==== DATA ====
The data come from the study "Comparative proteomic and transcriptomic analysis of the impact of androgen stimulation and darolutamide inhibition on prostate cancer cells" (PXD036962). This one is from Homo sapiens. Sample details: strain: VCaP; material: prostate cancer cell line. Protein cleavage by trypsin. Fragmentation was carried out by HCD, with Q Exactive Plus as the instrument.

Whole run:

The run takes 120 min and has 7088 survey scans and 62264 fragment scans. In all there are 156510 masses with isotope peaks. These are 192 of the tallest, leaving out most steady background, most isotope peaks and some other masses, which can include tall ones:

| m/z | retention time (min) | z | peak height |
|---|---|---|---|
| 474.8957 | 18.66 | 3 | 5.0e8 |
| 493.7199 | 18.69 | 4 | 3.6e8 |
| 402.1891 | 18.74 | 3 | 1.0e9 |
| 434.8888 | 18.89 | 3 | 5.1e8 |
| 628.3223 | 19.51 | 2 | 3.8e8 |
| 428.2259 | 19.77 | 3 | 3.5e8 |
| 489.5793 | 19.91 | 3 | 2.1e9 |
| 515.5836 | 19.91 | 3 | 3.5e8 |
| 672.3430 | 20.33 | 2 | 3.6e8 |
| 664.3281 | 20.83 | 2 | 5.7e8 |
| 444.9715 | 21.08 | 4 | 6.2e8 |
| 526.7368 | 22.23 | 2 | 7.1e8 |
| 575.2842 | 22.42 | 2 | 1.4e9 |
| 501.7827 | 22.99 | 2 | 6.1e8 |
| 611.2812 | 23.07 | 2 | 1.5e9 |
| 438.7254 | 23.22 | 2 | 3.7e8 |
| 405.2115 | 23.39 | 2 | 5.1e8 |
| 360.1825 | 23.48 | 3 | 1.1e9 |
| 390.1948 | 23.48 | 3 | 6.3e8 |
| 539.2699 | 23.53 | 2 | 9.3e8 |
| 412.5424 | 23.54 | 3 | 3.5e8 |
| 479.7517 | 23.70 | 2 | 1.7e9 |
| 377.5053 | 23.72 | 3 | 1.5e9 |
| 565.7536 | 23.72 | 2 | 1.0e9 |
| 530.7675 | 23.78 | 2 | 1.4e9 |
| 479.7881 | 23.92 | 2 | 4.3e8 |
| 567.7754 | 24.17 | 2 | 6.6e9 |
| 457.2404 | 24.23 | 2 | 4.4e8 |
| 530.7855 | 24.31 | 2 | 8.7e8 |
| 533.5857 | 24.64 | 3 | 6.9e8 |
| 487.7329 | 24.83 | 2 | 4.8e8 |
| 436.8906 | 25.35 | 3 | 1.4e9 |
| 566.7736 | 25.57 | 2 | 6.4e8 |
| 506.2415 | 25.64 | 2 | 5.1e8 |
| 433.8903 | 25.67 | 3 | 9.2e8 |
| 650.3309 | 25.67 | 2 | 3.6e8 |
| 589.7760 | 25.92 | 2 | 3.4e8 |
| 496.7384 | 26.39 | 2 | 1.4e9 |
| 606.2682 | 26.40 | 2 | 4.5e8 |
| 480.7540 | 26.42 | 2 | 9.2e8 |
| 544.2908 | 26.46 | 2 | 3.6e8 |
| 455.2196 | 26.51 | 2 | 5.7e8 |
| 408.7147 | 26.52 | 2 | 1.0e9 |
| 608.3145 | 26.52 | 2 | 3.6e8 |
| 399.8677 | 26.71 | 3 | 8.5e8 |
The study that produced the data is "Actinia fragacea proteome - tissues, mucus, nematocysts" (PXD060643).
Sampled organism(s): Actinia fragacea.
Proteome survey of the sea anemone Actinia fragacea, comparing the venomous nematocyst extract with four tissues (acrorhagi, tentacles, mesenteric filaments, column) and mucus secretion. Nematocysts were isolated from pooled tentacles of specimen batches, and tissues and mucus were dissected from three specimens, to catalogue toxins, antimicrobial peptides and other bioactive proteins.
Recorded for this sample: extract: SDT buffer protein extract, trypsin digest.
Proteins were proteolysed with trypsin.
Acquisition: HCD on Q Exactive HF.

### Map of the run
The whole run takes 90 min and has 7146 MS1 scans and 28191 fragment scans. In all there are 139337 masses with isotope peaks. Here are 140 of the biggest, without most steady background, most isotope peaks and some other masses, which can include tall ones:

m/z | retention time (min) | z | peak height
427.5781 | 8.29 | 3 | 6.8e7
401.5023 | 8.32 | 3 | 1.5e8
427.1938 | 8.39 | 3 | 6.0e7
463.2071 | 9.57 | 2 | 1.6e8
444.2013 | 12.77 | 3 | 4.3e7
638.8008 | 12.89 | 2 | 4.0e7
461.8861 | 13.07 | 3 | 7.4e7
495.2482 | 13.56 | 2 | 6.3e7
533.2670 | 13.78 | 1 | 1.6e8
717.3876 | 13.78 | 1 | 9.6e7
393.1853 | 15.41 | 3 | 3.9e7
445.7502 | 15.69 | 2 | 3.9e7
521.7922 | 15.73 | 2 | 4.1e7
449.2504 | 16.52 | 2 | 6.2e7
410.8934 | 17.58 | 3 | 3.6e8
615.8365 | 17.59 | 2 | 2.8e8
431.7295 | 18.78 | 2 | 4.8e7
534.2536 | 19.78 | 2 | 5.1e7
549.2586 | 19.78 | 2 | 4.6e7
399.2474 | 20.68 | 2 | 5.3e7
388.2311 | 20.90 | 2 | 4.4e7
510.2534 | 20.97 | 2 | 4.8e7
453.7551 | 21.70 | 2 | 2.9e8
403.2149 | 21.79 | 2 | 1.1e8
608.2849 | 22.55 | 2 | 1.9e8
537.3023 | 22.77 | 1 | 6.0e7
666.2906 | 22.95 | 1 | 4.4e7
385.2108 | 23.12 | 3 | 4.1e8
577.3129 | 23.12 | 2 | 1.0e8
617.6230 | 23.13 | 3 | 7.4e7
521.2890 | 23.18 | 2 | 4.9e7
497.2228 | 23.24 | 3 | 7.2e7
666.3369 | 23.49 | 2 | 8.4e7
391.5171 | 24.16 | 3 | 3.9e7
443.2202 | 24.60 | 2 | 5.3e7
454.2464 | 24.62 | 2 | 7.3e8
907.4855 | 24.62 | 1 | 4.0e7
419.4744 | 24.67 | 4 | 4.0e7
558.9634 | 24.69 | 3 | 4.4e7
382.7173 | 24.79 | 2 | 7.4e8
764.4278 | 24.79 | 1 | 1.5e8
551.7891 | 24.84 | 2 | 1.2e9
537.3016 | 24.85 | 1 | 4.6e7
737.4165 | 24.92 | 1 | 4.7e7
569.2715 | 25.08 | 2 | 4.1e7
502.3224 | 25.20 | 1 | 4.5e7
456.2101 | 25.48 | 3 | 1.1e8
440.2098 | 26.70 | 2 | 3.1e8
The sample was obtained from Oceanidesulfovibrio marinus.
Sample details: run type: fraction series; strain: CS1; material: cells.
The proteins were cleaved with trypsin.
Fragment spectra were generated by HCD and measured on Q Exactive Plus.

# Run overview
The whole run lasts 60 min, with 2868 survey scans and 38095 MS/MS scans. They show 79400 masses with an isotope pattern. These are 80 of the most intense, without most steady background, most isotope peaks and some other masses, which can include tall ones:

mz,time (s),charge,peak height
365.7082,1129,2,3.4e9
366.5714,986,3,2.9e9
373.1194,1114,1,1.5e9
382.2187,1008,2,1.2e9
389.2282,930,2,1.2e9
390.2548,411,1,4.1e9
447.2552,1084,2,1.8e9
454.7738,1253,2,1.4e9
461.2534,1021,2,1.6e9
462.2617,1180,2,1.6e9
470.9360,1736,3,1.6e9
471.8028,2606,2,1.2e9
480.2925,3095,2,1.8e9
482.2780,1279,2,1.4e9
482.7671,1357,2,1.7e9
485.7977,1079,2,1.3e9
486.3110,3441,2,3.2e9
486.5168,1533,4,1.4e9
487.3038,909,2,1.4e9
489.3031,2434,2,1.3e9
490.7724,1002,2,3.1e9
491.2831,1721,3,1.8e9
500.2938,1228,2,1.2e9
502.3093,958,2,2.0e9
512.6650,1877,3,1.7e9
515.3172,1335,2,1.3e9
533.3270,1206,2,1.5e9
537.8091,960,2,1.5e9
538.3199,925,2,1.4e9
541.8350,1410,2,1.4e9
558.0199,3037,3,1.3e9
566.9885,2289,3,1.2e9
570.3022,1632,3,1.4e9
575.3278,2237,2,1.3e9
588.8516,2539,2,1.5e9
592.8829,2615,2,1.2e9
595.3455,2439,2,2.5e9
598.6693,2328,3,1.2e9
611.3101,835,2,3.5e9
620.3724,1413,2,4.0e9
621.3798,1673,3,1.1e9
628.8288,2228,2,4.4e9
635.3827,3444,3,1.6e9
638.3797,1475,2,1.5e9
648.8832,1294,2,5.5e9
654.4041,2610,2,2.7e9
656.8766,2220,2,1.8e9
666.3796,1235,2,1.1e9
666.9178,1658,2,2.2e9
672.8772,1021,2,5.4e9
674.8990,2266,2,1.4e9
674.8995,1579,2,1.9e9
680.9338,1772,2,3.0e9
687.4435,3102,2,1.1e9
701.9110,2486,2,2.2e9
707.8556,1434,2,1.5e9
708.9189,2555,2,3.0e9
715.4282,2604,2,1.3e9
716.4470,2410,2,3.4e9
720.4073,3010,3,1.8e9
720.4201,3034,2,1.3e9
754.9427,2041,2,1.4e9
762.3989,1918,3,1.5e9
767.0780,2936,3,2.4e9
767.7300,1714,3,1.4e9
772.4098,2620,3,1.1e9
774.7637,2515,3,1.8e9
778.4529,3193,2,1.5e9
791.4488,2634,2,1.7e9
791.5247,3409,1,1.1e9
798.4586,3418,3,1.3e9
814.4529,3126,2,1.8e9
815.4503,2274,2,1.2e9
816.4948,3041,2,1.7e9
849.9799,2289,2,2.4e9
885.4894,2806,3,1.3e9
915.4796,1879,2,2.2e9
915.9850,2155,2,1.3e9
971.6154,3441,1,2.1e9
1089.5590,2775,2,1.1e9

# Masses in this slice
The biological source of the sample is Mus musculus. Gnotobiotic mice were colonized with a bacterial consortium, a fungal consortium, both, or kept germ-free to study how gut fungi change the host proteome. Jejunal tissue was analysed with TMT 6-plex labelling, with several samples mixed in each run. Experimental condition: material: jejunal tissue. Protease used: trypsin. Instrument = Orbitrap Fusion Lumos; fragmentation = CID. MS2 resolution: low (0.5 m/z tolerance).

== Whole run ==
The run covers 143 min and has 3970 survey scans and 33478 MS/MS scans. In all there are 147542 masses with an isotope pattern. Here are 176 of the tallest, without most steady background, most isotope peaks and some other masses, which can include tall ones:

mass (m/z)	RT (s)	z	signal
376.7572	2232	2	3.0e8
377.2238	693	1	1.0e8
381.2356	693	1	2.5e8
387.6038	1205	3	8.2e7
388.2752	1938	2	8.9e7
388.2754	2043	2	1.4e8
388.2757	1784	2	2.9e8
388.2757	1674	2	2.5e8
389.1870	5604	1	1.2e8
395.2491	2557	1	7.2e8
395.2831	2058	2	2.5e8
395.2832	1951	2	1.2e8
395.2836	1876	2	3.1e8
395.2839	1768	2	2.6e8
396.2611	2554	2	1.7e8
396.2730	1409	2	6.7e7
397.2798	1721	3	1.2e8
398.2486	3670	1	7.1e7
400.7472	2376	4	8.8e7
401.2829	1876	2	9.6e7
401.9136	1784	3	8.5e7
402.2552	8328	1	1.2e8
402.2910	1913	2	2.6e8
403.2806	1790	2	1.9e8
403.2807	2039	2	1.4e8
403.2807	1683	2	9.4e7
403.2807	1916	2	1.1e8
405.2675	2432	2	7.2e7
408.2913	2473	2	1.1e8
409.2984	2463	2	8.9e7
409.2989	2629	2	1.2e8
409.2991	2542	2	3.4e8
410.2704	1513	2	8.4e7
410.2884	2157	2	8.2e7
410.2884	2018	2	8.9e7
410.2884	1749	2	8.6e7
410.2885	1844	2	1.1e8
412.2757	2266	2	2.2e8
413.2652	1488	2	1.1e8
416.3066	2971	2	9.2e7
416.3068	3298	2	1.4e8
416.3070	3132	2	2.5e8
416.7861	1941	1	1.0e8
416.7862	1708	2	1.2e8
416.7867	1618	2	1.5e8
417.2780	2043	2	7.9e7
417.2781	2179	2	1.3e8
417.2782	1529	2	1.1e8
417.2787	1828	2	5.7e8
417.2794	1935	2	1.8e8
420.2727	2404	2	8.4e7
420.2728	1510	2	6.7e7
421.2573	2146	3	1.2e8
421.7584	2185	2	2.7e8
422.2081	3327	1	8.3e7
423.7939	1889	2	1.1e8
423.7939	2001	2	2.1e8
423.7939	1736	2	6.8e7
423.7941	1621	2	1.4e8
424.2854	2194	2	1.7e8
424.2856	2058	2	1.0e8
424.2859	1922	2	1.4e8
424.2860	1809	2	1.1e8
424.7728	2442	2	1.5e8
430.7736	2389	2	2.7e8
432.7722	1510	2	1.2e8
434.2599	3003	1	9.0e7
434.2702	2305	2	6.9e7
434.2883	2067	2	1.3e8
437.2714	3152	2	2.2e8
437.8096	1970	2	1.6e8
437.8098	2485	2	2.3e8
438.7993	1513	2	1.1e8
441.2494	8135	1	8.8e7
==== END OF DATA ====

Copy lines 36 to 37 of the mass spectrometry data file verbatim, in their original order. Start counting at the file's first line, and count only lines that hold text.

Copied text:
| 487.7329 | 24.83 | 2 | 4.8e8 |
| 436.8906 | 25.35 | 3 | 1.4e9 |